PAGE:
The Afro Digital Migration:

House Music in Post Apartheid South Africa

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The Afro-Digital Migration Volume I

With the support of a Jerome Foundation Travel and Study grant, I visited South Africa, determined to understand The Afro Digital Migration: House Music in Post Apartheid South Africa. I wanted to explore how house music took root in South Africa and shaped its national identity. The impetus for this research was my belief that electronic music in the African Diaspora is an under-explored cultural product. As a DJ, I was driven by the clean production and seamless mixes I heard; as a dancer, I wanted to witness the intricate body movement inspired by house; and as a scholar, I wanted to figure out how, in the face of state-sanctioned surveillance and harassment, the music flourished. Most of the DJs, musicians and producers I connected with in Joburg, Cape Town, Newcastle and Durban, mentioned Frankie Knuckles as being their introduction to house music in the late 80s/early 90s.  Clive Bean adds, “We were listening to this music at the height of [apartheid] resistance.” House music was a part of the soundtrack of social change and was the underground answer to the chains of restriction imposed by the Dutch/British minority who occupied South Africa through the system of apartheid. In fact, the Bronx, The South Side of Chicago and South Africa were all united by the stank of disenfranchisement and the electronic music inspired by the lived reality of people in all three places amplified the inequalities that connected black people around the world. The result of my study was a music compilation I produced using music from local and internationally known South African house music producers. Please listen to the Afro-Digital Migration: House Music in Post Apartheid South Africa Volume I and Volume II.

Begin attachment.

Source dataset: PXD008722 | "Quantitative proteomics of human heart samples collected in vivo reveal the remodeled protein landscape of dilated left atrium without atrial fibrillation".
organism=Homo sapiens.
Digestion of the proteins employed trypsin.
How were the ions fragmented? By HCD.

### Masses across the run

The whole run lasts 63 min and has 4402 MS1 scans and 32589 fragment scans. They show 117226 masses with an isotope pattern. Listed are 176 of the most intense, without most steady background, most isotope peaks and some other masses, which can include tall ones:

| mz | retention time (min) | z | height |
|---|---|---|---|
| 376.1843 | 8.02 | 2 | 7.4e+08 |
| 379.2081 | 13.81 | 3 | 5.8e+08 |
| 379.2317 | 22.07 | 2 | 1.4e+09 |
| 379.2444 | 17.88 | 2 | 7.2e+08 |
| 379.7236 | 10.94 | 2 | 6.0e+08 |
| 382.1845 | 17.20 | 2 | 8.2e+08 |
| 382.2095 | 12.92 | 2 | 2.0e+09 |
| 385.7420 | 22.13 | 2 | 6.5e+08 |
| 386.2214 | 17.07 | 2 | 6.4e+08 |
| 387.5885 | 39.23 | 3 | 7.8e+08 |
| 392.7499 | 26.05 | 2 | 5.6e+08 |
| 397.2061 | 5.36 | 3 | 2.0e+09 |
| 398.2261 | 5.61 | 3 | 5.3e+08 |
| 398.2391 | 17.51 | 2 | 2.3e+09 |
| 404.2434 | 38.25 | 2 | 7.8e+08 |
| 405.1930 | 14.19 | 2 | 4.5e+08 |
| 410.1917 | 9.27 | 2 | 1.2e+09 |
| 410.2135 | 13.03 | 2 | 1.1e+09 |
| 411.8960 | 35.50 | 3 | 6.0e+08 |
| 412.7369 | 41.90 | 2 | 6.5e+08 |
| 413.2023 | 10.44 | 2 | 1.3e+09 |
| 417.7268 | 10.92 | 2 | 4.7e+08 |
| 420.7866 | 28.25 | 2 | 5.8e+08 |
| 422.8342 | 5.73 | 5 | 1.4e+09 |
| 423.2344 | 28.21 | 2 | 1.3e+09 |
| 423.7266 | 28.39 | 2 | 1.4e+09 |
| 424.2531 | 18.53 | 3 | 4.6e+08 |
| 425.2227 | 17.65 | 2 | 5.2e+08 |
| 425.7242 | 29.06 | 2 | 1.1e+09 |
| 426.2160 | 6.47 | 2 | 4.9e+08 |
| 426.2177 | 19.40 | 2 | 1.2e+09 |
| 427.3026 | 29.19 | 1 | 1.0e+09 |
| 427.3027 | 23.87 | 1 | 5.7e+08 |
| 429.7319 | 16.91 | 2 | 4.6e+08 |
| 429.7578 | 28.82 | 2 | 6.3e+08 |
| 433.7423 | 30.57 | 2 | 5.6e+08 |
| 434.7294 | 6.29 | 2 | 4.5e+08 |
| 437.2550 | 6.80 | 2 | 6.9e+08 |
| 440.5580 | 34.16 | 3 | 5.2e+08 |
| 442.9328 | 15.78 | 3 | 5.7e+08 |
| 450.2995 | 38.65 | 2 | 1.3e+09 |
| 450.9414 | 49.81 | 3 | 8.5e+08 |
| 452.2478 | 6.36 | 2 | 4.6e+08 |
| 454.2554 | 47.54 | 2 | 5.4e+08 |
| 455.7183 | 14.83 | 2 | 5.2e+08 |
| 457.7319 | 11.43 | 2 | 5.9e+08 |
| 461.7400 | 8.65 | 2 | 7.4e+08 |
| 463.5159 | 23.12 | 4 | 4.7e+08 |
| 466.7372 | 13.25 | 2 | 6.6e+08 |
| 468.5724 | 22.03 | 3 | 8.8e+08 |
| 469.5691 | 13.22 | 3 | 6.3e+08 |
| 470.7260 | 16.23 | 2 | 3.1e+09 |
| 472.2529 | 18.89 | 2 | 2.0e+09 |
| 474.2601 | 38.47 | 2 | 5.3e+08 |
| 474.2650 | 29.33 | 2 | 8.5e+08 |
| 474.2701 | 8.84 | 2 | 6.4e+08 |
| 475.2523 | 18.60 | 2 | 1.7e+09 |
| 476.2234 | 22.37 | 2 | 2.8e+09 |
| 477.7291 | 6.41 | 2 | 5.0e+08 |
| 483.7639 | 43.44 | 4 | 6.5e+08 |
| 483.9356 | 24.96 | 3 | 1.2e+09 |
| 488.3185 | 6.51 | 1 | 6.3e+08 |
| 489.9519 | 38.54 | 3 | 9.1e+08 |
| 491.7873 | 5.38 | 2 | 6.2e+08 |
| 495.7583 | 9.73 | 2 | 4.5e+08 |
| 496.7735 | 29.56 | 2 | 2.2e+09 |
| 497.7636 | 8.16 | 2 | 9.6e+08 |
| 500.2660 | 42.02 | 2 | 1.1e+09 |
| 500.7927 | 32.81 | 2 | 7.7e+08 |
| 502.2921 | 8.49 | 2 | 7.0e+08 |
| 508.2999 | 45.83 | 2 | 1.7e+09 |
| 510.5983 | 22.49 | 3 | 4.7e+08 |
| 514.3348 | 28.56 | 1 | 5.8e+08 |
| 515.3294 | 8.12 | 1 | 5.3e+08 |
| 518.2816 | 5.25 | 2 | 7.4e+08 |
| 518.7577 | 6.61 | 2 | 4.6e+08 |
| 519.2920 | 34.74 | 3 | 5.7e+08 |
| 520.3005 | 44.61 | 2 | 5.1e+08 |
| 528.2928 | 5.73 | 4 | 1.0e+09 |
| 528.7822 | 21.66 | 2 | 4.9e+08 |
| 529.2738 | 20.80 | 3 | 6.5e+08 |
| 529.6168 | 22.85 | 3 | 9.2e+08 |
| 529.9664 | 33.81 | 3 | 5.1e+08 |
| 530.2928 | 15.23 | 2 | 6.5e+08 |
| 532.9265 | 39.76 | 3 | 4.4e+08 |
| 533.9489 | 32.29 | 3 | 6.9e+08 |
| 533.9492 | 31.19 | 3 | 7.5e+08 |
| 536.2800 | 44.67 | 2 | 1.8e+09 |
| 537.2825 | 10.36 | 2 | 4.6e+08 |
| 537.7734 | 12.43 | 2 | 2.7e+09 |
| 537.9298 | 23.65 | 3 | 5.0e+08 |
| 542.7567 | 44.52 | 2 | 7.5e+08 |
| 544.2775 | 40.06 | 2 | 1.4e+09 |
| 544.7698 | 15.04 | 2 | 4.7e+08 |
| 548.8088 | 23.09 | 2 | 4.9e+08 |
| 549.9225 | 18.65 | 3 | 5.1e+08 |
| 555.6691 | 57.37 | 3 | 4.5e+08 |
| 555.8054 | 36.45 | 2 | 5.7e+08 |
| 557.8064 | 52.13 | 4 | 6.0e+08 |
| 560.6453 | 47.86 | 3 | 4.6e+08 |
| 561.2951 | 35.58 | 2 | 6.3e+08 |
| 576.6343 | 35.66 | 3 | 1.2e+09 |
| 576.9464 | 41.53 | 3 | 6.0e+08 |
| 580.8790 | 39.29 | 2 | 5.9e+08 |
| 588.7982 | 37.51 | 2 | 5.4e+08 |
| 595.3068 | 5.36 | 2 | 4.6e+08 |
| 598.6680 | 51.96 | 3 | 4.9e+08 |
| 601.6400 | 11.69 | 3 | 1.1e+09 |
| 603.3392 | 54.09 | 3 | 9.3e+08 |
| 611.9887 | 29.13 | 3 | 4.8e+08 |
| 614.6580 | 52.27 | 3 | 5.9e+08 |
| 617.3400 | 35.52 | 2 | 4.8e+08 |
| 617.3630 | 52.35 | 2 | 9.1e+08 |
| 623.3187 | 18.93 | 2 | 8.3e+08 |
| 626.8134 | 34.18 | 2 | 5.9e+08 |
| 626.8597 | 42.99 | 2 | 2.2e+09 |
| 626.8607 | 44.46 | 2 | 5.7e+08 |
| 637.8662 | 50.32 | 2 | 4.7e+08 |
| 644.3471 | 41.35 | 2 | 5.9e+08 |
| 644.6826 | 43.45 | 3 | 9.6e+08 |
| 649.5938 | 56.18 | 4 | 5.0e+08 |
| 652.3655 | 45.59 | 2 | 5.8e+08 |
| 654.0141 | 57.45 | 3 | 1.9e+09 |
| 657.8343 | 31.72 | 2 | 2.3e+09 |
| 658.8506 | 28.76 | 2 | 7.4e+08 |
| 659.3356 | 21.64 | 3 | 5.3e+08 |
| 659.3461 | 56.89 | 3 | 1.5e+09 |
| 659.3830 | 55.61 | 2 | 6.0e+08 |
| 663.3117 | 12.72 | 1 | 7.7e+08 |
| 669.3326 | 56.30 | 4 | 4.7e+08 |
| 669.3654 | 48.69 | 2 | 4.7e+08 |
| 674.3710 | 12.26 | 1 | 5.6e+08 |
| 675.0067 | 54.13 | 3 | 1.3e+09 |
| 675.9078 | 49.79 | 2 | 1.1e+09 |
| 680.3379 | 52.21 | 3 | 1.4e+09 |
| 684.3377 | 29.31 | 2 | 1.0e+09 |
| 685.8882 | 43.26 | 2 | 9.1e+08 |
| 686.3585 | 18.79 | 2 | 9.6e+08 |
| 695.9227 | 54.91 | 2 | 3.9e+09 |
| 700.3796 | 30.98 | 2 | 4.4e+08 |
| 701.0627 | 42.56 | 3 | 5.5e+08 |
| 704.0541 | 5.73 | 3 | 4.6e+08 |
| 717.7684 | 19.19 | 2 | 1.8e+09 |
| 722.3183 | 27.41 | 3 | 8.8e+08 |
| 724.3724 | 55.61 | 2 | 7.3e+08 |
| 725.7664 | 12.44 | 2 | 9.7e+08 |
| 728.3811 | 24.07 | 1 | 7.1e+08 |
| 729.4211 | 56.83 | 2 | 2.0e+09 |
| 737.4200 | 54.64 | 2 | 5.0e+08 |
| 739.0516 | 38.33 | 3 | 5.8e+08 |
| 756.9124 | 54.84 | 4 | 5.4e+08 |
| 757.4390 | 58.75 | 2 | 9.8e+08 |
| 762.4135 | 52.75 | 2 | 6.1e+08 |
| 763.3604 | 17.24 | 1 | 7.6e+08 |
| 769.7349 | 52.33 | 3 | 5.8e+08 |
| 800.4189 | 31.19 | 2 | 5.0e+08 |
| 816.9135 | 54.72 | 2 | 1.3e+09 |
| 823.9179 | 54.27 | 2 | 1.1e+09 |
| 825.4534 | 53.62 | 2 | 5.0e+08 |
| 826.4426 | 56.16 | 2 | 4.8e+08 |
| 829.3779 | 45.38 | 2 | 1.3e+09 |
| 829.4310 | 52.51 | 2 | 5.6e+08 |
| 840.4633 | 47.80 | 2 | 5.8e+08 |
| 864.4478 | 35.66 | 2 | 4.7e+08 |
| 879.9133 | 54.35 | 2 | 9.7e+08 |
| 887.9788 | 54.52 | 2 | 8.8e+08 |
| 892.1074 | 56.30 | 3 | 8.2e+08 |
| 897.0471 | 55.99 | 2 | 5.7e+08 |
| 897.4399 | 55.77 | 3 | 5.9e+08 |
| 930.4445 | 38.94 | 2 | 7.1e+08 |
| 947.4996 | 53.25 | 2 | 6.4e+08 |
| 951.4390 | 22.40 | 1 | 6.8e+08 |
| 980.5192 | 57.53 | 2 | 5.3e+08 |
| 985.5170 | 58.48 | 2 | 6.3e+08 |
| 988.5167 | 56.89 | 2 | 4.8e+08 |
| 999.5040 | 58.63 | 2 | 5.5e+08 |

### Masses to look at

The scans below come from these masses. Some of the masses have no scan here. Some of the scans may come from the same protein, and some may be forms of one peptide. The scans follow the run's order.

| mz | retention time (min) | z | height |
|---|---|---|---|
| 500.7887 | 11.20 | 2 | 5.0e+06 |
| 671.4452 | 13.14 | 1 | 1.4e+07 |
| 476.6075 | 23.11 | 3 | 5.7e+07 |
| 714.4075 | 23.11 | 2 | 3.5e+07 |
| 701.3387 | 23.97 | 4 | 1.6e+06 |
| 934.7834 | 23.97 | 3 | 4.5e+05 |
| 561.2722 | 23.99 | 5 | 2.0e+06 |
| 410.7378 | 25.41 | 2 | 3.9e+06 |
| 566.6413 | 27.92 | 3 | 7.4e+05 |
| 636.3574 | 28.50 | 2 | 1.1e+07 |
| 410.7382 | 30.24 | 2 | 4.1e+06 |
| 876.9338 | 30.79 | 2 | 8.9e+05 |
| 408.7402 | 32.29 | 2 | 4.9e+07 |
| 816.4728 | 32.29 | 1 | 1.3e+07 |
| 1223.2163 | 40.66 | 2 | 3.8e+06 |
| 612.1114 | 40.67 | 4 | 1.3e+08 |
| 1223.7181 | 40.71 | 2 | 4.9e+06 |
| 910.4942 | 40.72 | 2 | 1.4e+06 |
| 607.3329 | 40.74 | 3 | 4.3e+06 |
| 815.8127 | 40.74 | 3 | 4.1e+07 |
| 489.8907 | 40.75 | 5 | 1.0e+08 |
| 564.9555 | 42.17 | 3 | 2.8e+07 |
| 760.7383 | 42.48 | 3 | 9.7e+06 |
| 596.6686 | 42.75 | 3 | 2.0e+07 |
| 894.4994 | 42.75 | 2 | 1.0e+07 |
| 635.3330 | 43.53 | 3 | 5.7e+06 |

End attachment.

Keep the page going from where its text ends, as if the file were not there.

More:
The Afro-Digital Migration Volume II

Artist Talks:

The SoundTracking Our Lives Tour South Africa

In 2013, I was nominated to receive support from the Astrae Lesbian Foundation Global Arts Fund and granted the resources to produce The Soundtracking Our Lives Tour (SOLT). SOLT simulated the migration pattern of house music from the United States to South Africa, launching in New York, traveling to Chicago and Detroit, and finally, concluding in Johannesburg. I spun alongside other women DJs, or participated in conferences related to the cultural significance of house music in each city. The purpose of the tour was to highlight and document the work of women who have played a role in the evolution of house music and its transmigration, and are currently active in its development.  Additionally, it established historical memory, a rich archive of creative and networking resources, and artistic exposure for the women involved in the development of house music.  

SoundTracking Our Lives Tour

“It is music and dancing that make me at peace with the world.” --Nelson Mandela

I arrived in South Africa for the SoundTracking Our Lives Tour a few days after the passing of Nelson Mandela. I was honored to be asked by local South African producers and DJs to take part in an event celebrating his life work and achievements. Event flyer below.

 

Entertainment with a Thesis